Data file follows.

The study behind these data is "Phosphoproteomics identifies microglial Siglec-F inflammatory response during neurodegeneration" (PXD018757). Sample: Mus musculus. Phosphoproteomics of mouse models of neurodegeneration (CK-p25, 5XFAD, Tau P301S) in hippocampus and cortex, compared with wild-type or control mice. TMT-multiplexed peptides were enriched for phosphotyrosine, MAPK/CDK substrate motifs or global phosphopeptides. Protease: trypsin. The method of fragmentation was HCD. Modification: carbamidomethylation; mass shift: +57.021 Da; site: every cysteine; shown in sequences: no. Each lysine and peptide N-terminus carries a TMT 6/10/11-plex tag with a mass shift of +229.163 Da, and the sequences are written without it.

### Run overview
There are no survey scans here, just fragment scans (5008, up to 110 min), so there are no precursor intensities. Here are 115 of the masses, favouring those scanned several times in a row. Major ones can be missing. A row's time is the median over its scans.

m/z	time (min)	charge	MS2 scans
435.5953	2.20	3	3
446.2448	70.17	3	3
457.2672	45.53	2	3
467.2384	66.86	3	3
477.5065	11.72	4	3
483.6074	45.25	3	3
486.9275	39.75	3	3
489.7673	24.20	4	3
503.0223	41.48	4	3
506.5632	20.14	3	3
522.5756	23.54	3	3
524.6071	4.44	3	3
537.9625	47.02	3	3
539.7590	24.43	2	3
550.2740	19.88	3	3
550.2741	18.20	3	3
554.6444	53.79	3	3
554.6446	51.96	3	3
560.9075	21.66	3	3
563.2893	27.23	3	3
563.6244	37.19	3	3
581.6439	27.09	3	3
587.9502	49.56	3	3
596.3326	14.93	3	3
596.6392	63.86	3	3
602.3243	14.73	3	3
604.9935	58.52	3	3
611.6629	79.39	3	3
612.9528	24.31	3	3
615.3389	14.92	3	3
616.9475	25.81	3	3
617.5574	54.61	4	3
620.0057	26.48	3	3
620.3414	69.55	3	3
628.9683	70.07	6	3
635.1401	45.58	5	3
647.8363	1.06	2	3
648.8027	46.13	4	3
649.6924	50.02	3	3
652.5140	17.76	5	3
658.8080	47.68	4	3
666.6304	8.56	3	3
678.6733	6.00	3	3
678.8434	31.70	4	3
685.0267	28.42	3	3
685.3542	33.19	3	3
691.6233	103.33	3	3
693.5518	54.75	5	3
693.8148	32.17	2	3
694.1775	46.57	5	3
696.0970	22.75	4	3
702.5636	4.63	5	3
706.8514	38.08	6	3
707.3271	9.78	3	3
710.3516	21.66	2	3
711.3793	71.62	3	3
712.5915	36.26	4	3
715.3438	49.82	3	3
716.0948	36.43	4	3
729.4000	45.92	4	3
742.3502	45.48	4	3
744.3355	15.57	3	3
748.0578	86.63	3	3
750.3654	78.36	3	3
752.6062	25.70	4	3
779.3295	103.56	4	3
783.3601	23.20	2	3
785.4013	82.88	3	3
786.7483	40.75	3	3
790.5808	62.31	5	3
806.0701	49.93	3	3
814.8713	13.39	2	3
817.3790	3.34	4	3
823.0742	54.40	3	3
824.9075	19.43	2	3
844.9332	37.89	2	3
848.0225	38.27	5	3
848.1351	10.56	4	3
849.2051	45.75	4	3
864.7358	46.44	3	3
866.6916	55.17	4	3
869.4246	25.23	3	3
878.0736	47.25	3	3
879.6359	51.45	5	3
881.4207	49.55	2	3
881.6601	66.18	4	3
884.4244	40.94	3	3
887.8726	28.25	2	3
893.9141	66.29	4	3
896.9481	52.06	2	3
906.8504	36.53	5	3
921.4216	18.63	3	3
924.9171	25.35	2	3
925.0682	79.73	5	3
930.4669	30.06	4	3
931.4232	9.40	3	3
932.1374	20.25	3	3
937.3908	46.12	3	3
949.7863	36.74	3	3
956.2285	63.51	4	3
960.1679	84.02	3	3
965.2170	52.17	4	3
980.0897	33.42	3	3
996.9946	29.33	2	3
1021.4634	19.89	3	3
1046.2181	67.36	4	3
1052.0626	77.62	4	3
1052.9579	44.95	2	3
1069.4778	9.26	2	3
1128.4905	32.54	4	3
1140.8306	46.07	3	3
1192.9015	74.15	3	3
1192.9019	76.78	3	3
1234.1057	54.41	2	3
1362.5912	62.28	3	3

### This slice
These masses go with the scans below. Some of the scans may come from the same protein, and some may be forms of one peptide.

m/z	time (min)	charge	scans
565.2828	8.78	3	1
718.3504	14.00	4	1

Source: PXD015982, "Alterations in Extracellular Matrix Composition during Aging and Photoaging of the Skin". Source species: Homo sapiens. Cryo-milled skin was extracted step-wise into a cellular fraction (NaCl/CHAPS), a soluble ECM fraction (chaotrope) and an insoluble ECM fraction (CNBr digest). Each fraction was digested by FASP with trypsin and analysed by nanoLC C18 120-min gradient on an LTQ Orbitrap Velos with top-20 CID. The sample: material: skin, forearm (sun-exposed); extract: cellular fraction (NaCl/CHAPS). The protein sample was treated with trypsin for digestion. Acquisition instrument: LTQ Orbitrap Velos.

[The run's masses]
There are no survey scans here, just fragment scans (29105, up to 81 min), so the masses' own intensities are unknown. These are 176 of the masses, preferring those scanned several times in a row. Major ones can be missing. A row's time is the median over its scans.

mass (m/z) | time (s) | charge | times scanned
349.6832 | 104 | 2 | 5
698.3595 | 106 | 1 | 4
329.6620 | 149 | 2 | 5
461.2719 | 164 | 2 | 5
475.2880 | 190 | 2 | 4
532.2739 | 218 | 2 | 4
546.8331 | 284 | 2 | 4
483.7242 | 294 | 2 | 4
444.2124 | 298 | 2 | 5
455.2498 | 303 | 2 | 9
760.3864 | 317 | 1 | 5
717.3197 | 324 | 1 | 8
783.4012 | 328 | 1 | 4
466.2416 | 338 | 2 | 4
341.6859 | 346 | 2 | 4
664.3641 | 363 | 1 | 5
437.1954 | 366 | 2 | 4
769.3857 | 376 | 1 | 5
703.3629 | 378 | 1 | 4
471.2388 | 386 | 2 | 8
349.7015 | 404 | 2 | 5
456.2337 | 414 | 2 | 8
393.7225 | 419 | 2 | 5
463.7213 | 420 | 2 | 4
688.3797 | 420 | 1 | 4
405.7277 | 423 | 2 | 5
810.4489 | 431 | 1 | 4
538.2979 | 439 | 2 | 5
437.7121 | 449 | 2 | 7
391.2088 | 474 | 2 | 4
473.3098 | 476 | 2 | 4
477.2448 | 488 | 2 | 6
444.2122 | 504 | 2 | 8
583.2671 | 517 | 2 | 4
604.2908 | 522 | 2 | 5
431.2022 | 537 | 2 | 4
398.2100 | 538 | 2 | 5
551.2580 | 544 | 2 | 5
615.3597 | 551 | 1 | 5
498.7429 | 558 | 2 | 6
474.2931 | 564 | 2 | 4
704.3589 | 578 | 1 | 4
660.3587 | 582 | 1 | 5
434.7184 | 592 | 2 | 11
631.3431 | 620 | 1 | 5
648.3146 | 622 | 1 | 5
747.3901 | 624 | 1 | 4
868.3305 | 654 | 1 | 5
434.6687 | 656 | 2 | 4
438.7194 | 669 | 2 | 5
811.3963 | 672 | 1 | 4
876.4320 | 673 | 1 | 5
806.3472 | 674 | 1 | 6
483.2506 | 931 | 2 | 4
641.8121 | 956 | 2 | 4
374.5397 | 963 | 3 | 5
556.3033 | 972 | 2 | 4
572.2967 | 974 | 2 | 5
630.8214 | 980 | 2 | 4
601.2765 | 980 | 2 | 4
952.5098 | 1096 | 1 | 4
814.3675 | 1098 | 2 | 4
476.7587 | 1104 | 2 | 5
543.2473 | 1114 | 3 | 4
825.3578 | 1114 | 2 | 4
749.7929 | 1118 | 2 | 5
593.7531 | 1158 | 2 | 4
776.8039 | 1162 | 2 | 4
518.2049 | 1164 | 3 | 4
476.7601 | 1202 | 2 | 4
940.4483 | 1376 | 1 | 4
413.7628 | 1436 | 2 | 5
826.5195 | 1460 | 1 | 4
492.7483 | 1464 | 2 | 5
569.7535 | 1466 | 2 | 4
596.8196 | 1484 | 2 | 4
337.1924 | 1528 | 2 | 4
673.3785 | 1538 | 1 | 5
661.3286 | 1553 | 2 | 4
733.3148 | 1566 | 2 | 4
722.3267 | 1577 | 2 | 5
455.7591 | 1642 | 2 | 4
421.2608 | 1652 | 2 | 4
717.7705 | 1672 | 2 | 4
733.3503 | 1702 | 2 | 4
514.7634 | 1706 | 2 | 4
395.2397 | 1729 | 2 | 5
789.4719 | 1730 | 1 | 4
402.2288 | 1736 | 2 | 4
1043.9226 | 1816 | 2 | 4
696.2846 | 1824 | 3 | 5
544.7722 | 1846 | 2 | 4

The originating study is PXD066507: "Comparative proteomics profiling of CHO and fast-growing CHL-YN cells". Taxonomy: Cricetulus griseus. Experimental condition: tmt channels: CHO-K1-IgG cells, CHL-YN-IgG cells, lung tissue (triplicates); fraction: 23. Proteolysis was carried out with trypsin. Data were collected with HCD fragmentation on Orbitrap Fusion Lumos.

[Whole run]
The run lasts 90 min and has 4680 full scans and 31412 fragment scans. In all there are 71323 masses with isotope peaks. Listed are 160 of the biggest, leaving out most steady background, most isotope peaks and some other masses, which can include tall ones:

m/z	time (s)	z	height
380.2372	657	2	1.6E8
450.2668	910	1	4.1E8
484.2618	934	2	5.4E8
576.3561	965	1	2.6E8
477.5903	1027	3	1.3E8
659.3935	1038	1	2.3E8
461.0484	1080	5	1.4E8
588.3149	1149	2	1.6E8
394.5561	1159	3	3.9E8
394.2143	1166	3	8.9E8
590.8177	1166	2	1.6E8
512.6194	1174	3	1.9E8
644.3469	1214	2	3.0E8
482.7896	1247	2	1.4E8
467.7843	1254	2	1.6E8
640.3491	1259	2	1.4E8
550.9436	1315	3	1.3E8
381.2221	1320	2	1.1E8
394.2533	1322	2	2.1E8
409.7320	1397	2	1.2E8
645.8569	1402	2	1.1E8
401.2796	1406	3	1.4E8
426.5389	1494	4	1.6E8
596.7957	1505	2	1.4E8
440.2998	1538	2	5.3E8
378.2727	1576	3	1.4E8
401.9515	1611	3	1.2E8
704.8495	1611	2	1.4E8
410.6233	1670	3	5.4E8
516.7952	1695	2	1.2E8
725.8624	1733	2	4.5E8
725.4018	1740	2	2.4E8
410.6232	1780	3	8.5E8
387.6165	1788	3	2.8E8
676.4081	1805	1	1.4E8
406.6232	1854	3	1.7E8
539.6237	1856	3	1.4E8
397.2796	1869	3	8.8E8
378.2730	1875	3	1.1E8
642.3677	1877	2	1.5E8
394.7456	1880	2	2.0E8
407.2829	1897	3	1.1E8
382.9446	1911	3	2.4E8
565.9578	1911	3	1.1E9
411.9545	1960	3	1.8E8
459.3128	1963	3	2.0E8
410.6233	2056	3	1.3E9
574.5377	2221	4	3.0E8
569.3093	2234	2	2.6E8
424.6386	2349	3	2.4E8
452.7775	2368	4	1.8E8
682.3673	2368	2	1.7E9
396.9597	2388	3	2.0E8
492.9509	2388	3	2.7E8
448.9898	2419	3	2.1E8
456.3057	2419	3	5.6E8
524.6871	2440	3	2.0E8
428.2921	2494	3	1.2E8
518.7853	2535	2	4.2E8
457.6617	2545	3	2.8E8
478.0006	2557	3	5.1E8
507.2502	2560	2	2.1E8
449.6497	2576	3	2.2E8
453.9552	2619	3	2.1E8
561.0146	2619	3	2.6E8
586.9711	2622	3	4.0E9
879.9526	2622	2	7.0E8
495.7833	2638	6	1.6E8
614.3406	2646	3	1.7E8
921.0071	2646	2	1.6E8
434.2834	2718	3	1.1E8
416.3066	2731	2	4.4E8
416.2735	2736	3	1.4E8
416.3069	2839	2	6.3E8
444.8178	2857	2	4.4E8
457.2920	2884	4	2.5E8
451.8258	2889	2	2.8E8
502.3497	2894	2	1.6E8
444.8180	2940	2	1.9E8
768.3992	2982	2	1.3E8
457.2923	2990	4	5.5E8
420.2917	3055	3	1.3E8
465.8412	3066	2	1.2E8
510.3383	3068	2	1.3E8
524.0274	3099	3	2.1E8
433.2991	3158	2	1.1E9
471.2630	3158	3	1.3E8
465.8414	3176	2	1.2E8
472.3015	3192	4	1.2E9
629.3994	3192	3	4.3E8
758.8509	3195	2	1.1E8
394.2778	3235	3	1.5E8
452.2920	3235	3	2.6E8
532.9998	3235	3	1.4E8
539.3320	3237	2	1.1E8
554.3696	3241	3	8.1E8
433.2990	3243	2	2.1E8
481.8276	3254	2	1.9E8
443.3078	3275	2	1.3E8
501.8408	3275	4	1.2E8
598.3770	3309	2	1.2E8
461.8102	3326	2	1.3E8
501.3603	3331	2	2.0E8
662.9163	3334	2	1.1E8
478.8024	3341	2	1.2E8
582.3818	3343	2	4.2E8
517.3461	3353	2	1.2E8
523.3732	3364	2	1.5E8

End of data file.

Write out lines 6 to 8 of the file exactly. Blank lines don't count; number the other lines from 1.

446.2448	70.17	3	3
457.2672	45.53	2	3
467.2384	66.86	3	3